Chapter 1:17–31

The main theme of this part is true wisdom. Wisdom and foolishness acquire different meaning. What is wise in the eyes of the world is actually foolishness in the eyes of God; what is foolish in the eyes of the world is actually wise in the eyes of God. Here, Paul speaks about the wisdom of the cross.

Verse 1:17a - see 1 Thess 1:5 - the way to evangelize - not through wise words - “Sophia logou” - refers to oratorical skills of philosophers and preachers of different doctrines. That is not the way of evangelizing. Such preaching nullifies the “cross of Christ”.

Verse 1:18 - connect with Rom 1:21. The same message - the cross - and yet two different interpretations. One group sees it as foolishness, another as the power of God. The first group - those perishing, the second group - those being saved.

See Rom 1:18 and 1 Thess 1:10 for the idea of the wrath of God.
See Rom 3:23–24 and 1 Thess 1:10 for the idea of justification be accepting the Gospel of the cross.

Paul does not explain why some are perishing and some are being saved (see Rom 8:15–16). Note, however, that both verbs - “perishing” and “being saved” are in progressive form. It indicates that the action of the verbs can still be reversed (see 1 Tim 2:4).

Verse 1:19 - a quote from Is 29:14 LXX, with the exception of the last word. Paul has “I [God] will set aside” the prudence of the prudent. LXX has “I [God] will hide” the prudence of the prudent (Matt 13:44 - the wisdom of the cross like a treasure).

Verse 1:20 - see Is 19:12; 33:18 LXX. See John 9:39–40 for interpretation. The word “made foolish” can also mean “become tasteless” (Matt 5:13). Here, God turns the wisdom of the world into foolishness, but in Romans 1:22, the sinners turn themselves into foolish.

The wisdom of the world means a license to sin:

  1. Idolatry - refusing to acknowledge one and true God (Rom 1:21);
  2. Immorality - committing all sorts of sins and encouraging others to do that also (Rom 1:29–32).

Three groups of people:

  1. Wise - a pagan philosopher?
  2. Scribe - an expert in the Scriptures?
  3. Disputant of this age - a scientist of that time?

Verse 1:21 - Where wisdom failed, faith saves. The “folly of proclamation” - “kerysmatos” - in our notes on Romans, we have explained the meaning of this world.

The ancient Christian kerygma as summarized by one of the scholars C. H. Dodd from Peter’s speeches in the New Testament Book of Acts as follows:

Verse 1:22–24 - see John 4:48, 6:30. Greek are famous for its philosophy - phileo- love as friendship (see John 21:15–17) and sophia- wisdom. Thus, philosophy means love of wisdom.
The Jews always search for signs, and no matter how many signs they see, they still do not believe (Num 14:11).

Paul neither searches for wisdom nor for signs. He proclaims the crucified Christ. For the Greeks it is a folly (see Acts 17:30–32), for the Jews it is an offence (see John 6:60). In Paul’s understanding the cross is an offence for the Jews (Gal 5:11).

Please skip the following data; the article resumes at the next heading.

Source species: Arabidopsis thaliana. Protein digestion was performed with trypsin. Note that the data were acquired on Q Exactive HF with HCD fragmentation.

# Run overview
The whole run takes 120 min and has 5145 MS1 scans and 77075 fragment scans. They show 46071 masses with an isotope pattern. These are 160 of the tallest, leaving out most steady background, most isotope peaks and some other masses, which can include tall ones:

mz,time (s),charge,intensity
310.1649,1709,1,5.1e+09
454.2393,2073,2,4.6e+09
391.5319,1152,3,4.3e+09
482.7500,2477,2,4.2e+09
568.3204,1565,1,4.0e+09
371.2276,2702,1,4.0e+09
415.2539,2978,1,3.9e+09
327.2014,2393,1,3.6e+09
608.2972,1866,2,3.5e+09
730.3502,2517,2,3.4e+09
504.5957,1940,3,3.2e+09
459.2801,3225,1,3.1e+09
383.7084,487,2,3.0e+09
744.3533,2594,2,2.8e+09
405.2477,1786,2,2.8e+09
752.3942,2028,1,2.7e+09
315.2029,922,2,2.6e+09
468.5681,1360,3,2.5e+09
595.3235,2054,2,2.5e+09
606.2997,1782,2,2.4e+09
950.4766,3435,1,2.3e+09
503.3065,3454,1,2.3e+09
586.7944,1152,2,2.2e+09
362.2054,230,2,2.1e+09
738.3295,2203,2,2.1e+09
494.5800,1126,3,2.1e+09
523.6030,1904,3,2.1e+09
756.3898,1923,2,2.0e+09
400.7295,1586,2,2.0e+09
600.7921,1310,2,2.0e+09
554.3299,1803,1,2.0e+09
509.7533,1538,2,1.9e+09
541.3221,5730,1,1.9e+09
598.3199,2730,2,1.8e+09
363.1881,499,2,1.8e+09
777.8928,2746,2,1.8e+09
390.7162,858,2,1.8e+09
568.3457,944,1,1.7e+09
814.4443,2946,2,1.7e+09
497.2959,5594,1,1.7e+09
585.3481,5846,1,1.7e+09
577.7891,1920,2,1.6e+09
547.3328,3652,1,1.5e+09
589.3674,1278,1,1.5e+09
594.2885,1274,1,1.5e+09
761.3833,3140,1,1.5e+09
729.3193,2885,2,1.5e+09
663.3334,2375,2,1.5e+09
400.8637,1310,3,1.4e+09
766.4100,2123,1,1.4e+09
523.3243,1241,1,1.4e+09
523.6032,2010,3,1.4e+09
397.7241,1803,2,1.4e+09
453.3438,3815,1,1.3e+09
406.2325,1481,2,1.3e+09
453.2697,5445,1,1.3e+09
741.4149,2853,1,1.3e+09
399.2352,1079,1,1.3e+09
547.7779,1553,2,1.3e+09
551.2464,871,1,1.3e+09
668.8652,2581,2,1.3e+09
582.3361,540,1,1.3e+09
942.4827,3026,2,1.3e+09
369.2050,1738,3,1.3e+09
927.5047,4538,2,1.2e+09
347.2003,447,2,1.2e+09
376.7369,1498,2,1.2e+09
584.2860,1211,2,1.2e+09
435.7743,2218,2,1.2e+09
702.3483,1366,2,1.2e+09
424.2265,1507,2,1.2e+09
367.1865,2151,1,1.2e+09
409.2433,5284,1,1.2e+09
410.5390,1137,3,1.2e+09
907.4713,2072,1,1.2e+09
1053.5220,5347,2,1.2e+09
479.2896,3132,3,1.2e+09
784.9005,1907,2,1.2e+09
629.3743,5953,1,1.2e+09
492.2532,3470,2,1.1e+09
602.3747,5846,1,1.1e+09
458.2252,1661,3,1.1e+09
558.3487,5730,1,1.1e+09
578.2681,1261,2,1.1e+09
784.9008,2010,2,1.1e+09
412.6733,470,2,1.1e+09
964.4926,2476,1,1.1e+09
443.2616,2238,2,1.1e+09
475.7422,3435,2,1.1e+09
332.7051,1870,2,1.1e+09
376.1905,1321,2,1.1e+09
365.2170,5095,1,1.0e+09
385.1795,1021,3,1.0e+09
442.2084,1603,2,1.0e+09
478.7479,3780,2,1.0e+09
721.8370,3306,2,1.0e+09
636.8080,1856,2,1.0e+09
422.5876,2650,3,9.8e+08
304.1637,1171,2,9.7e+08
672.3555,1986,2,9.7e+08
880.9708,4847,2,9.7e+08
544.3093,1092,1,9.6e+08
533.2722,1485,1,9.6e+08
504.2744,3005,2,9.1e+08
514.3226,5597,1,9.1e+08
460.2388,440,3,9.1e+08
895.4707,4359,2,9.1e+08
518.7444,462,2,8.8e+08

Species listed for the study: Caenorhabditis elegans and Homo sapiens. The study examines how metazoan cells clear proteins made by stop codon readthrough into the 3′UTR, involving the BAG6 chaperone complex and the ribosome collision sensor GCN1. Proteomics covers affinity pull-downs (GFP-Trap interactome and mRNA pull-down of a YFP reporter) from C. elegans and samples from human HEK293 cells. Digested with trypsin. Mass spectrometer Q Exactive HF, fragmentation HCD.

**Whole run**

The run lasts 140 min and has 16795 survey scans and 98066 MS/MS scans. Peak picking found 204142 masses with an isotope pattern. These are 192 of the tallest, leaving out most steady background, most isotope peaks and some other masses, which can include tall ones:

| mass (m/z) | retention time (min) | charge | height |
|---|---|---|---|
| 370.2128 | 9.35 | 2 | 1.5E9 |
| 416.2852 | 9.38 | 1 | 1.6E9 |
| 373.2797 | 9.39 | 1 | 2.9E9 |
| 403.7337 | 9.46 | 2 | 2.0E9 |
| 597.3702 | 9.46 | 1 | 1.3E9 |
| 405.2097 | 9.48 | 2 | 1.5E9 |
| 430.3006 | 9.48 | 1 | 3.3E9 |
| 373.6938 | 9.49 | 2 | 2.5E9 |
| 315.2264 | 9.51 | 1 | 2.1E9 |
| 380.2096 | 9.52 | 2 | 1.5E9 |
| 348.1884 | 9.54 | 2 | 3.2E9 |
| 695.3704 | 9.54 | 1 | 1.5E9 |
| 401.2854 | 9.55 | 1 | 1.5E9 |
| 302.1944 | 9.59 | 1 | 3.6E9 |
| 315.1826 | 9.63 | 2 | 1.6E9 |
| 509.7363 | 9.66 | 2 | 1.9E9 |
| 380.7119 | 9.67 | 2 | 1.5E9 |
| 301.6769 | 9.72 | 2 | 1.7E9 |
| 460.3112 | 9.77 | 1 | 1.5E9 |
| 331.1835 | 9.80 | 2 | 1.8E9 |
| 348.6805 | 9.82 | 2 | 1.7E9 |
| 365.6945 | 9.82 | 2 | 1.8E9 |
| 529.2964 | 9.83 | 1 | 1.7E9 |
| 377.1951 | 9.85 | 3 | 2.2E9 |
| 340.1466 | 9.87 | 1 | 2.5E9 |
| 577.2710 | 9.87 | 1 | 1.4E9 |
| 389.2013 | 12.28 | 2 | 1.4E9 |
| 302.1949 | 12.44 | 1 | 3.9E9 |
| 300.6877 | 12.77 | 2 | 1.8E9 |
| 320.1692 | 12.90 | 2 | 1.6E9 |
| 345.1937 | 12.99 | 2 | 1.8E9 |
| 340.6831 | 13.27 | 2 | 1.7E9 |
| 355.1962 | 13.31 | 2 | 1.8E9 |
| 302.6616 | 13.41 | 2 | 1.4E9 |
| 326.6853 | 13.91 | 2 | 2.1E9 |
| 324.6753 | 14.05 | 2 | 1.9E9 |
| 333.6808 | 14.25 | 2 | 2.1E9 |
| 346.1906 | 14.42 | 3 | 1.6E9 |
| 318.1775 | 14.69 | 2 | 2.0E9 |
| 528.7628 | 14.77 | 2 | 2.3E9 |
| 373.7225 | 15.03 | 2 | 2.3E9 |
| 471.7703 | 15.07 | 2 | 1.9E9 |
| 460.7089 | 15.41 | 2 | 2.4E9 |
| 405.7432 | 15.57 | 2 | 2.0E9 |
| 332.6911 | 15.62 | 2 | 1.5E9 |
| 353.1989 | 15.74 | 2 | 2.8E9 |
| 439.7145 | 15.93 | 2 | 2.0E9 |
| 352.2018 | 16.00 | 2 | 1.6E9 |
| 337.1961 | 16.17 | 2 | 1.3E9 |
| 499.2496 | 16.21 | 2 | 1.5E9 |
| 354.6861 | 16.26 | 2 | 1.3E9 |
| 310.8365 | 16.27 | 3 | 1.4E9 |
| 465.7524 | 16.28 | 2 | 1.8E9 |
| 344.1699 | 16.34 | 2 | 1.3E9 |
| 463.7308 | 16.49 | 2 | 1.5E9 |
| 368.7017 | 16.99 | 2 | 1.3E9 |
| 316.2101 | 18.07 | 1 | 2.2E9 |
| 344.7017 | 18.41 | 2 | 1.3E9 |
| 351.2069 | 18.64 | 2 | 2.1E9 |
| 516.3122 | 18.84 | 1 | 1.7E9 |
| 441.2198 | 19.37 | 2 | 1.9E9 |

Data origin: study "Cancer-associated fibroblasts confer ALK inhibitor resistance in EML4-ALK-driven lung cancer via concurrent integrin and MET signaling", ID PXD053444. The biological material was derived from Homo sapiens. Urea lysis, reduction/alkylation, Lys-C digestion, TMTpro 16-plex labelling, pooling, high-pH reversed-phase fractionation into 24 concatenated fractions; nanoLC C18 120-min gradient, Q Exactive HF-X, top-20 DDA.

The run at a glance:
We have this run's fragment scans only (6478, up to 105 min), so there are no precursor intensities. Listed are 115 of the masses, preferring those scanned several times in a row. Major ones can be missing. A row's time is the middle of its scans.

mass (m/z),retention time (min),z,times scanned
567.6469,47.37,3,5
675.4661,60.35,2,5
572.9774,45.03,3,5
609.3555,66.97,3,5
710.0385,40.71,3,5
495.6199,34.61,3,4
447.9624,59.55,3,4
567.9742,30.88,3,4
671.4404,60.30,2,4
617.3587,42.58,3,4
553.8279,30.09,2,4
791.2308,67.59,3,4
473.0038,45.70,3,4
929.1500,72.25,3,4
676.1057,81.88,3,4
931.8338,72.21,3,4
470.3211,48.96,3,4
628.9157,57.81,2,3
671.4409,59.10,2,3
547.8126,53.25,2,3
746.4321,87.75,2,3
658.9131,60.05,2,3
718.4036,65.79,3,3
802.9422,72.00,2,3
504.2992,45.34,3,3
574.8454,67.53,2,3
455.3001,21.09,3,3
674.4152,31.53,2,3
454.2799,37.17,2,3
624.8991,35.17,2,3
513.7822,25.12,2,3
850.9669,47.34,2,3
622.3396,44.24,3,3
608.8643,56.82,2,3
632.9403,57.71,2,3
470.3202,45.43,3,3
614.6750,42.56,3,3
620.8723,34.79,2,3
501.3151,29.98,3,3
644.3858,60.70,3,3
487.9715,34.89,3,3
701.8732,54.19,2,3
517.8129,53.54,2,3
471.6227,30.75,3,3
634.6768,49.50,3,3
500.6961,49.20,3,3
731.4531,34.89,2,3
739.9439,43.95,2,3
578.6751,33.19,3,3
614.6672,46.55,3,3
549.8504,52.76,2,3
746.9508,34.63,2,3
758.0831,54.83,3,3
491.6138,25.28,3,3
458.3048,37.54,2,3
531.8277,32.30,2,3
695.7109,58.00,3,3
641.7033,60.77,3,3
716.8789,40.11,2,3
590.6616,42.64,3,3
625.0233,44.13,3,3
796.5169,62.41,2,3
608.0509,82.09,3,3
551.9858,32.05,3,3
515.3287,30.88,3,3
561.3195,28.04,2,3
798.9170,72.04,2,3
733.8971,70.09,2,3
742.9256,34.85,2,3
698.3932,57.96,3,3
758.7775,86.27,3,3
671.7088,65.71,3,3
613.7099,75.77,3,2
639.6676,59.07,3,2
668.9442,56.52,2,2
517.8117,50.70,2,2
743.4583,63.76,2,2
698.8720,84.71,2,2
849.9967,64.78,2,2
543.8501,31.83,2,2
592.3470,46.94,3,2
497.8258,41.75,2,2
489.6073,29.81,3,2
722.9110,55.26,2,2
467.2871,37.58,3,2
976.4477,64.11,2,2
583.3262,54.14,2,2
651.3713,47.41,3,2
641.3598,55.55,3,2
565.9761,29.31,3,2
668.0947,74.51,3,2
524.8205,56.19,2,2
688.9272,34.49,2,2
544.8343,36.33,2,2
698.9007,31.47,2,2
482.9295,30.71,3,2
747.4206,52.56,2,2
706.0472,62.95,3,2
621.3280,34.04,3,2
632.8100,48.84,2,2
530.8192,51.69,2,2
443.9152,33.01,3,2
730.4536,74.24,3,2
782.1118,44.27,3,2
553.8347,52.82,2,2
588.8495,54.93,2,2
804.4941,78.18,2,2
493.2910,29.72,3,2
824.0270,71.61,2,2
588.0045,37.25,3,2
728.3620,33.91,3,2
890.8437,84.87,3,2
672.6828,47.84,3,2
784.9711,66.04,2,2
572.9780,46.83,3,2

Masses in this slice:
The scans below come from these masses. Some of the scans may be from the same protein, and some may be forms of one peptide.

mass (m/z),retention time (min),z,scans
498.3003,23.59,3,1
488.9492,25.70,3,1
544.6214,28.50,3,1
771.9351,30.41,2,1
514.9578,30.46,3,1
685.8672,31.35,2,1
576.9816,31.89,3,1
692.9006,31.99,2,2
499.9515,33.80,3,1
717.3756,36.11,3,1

Yet, even among the Jews and the Greek, there were some who accepted this folly. For them, the crucified Christ became the power of God and the wisdom of God.

The power of God? (See Phil 4:13);
The wisdom of God? (See Col 2:3).

Verse 1:25 - 2 Cor 12:10. That is the paradox often seen in the Bible. Moses facing the mighty Pharaoh with a stick (Ex 3:10–11; 4:17). David facing the mighty Goliath (1 Sam 17:40–50). See also Judges 7:2–7. God uses small means and ordinary people to achieve great things. In this case, the simple proclamation of the crucified Christ surpass the wisdom and the power of this world.

Verse 1:26–28 - From the folly of the cross, Paul moves now to the “folly” of the Corinthian community - composed mostly of ordinary and insignificant people. But, there are some wise - educated?; mighty - rich and in the position of power?; noble - from the high class?

Now, the question is: how would those few wise, mighty, and noble feel after hearing this part of a letter in public? Stressing that they are in minority, does Paul want to teach them something? Verses 27–28, further seemed to alienates those few wise, mighty, and noble within the community. Or perhaps, the whole community got so proud that they forgot their own origins. Ezekiel has a beautiful parable showing the tragedy of forgetfulness one’s own origins (Ezekiel 16:1–22).

Verse 1:29.31. The whole point of contrast - wise - foolish; mighty - weak, noble - despised and “not being” - leads to the powerful statement in verse 1:29: No flesh should glory before God. This verse in complemented by 1:31. All should glory in the Lord. It seems that the pride was one of the main characteristics of the community.

Verse 1:30. To be in Christ Jesus is God’s grace. The meaning of “to be in Christ”. Before, we were all “in sin” or “in sinful world”. Then, by accepting the Gospel and dying to our old self in baptism, we have moved into Christ. This Christ Jesus is described as:

from God to us. Think about Christ Jesus as the gift from God that contains all these four nouns.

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